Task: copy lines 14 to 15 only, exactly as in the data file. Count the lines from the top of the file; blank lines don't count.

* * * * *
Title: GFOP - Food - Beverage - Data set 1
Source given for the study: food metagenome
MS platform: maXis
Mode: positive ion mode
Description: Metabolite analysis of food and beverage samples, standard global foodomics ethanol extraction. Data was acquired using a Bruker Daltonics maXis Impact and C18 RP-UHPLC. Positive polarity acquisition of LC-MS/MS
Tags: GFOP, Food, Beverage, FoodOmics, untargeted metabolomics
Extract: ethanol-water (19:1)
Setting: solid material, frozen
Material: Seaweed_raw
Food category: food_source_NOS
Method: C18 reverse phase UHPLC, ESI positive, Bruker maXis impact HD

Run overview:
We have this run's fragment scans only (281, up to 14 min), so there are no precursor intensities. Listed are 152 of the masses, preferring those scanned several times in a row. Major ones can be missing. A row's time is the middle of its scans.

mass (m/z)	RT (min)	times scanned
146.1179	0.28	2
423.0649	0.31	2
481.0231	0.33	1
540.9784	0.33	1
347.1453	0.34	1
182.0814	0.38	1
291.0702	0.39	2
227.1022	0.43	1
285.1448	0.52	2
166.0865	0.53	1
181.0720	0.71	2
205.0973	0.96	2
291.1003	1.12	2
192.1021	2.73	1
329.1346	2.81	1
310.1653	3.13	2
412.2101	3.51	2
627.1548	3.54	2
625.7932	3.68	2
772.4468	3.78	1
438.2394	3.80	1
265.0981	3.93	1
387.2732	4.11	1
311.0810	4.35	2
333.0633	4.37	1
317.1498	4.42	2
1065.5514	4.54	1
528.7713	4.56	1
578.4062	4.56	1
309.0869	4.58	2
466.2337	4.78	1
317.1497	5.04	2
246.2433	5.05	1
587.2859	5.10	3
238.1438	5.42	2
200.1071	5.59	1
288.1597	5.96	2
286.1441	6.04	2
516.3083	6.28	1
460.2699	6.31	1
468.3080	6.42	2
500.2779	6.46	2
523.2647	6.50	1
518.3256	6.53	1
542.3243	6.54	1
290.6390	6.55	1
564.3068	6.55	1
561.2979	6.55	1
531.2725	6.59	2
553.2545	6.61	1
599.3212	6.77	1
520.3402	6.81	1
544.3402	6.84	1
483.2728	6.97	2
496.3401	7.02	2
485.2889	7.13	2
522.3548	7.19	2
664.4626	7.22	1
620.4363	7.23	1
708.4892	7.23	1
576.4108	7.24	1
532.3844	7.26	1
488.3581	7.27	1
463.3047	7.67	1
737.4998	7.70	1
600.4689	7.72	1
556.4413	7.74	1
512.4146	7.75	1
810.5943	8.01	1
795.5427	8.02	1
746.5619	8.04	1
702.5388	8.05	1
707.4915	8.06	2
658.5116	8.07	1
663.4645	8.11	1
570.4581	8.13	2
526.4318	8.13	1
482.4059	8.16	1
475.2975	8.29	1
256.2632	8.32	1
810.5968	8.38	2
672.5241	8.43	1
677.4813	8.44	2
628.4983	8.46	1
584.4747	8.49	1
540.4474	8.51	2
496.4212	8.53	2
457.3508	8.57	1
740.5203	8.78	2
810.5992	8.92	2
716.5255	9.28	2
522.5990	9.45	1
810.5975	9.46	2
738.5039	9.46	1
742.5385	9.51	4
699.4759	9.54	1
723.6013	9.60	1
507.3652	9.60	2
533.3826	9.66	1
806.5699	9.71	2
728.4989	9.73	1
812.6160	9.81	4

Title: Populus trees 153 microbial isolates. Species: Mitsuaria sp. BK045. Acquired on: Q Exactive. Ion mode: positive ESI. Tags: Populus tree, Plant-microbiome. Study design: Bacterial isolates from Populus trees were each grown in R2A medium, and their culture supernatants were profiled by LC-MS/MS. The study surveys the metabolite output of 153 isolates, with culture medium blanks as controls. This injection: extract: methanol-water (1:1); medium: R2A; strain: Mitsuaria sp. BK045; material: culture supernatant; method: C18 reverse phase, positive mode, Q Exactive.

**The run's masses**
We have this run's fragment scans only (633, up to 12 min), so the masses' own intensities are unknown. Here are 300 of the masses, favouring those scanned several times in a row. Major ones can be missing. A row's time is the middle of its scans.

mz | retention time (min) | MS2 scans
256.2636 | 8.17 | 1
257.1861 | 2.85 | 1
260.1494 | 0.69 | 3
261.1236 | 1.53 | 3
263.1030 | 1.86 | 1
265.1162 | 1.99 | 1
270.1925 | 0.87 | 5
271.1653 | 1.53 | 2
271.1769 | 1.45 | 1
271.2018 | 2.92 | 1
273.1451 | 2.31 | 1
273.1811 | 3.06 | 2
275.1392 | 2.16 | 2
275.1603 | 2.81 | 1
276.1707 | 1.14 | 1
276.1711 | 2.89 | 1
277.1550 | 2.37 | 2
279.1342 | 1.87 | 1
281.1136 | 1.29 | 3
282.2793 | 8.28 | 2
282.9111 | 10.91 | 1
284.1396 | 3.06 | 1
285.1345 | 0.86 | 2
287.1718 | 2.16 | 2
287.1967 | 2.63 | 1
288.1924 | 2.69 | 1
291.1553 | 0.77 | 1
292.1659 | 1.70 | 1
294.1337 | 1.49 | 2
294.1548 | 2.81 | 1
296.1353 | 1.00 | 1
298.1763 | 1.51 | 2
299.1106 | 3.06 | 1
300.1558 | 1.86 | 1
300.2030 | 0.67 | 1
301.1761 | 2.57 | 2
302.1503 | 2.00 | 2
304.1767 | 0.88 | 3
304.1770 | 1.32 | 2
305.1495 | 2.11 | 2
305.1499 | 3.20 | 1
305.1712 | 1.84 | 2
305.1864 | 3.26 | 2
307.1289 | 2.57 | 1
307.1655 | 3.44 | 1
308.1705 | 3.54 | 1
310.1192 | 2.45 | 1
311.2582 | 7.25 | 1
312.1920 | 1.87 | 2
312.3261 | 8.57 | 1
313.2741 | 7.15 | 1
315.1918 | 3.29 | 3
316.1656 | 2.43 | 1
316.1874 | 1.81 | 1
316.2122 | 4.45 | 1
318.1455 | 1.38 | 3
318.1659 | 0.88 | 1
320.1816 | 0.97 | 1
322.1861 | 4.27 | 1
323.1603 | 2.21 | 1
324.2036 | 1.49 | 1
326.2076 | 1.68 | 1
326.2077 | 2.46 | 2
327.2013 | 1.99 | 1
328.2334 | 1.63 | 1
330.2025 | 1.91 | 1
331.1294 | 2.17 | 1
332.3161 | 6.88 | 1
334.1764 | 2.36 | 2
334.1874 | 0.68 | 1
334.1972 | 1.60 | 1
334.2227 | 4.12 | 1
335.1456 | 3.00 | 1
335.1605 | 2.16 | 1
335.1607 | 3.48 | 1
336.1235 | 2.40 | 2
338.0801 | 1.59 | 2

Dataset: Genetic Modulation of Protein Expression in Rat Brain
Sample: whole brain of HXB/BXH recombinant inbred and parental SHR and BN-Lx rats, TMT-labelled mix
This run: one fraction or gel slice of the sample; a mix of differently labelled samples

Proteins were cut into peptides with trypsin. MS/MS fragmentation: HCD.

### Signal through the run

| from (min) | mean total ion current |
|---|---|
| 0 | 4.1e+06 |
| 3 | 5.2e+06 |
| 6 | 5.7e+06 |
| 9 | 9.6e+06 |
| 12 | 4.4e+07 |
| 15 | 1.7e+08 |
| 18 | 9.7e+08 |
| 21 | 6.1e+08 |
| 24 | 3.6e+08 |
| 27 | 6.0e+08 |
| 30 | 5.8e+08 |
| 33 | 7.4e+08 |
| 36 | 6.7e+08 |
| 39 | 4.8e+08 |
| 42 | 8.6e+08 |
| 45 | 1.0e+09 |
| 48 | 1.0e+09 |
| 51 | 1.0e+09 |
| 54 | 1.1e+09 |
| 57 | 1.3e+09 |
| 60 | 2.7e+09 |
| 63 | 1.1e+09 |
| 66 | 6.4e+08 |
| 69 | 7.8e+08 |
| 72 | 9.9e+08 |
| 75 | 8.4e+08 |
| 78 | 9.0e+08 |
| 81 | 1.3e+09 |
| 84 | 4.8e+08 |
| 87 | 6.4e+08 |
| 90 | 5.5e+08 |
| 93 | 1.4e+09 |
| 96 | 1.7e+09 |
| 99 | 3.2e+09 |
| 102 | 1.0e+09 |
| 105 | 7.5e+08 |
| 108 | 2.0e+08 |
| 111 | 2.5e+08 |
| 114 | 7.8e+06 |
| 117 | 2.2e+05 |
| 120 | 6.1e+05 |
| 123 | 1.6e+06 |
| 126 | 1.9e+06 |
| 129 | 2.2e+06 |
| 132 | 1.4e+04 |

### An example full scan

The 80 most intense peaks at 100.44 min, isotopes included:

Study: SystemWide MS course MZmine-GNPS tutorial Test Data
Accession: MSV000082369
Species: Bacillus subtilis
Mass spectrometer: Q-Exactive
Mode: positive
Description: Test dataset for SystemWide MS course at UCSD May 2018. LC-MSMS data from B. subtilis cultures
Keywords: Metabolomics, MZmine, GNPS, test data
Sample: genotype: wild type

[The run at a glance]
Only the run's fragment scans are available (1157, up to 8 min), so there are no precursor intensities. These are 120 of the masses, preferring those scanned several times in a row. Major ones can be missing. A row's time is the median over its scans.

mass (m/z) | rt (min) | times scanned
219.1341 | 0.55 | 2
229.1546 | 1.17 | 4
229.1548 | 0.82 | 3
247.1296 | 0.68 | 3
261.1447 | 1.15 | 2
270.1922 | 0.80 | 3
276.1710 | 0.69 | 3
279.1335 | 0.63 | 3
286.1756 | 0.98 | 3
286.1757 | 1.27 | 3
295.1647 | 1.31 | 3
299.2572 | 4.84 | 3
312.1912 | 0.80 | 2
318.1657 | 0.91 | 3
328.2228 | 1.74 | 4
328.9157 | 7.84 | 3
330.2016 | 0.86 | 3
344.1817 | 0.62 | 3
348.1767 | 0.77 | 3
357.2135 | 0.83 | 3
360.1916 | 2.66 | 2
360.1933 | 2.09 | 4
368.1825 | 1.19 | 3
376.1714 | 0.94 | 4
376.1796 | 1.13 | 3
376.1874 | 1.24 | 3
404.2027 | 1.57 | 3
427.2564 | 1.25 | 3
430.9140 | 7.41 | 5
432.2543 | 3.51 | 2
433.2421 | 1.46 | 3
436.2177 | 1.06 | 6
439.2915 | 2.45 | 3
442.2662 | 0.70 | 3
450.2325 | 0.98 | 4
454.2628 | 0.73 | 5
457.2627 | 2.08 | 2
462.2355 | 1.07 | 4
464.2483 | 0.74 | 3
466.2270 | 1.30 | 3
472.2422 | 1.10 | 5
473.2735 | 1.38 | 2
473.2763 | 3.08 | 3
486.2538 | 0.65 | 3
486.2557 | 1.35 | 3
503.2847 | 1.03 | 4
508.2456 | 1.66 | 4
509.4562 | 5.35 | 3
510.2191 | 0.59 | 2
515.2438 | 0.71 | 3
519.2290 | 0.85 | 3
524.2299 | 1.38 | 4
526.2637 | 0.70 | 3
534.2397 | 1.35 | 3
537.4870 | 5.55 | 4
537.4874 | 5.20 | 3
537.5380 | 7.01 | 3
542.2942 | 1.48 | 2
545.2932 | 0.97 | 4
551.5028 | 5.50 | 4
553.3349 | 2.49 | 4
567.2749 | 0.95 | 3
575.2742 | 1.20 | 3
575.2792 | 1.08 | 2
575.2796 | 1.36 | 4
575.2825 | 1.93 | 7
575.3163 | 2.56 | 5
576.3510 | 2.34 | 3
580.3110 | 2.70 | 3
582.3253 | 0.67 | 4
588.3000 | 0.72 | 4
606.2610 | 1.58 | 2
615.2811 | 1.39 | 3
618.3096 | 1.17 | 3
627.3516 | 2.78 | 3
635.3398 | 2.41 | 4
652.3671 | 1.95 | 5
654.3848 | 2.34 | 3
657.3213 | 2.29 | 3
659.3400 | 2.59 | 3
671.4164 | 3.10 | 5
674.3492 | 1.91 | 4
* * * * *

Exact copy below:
mass (m/z)	RT (min)	times scanned
146.1179	0.28	2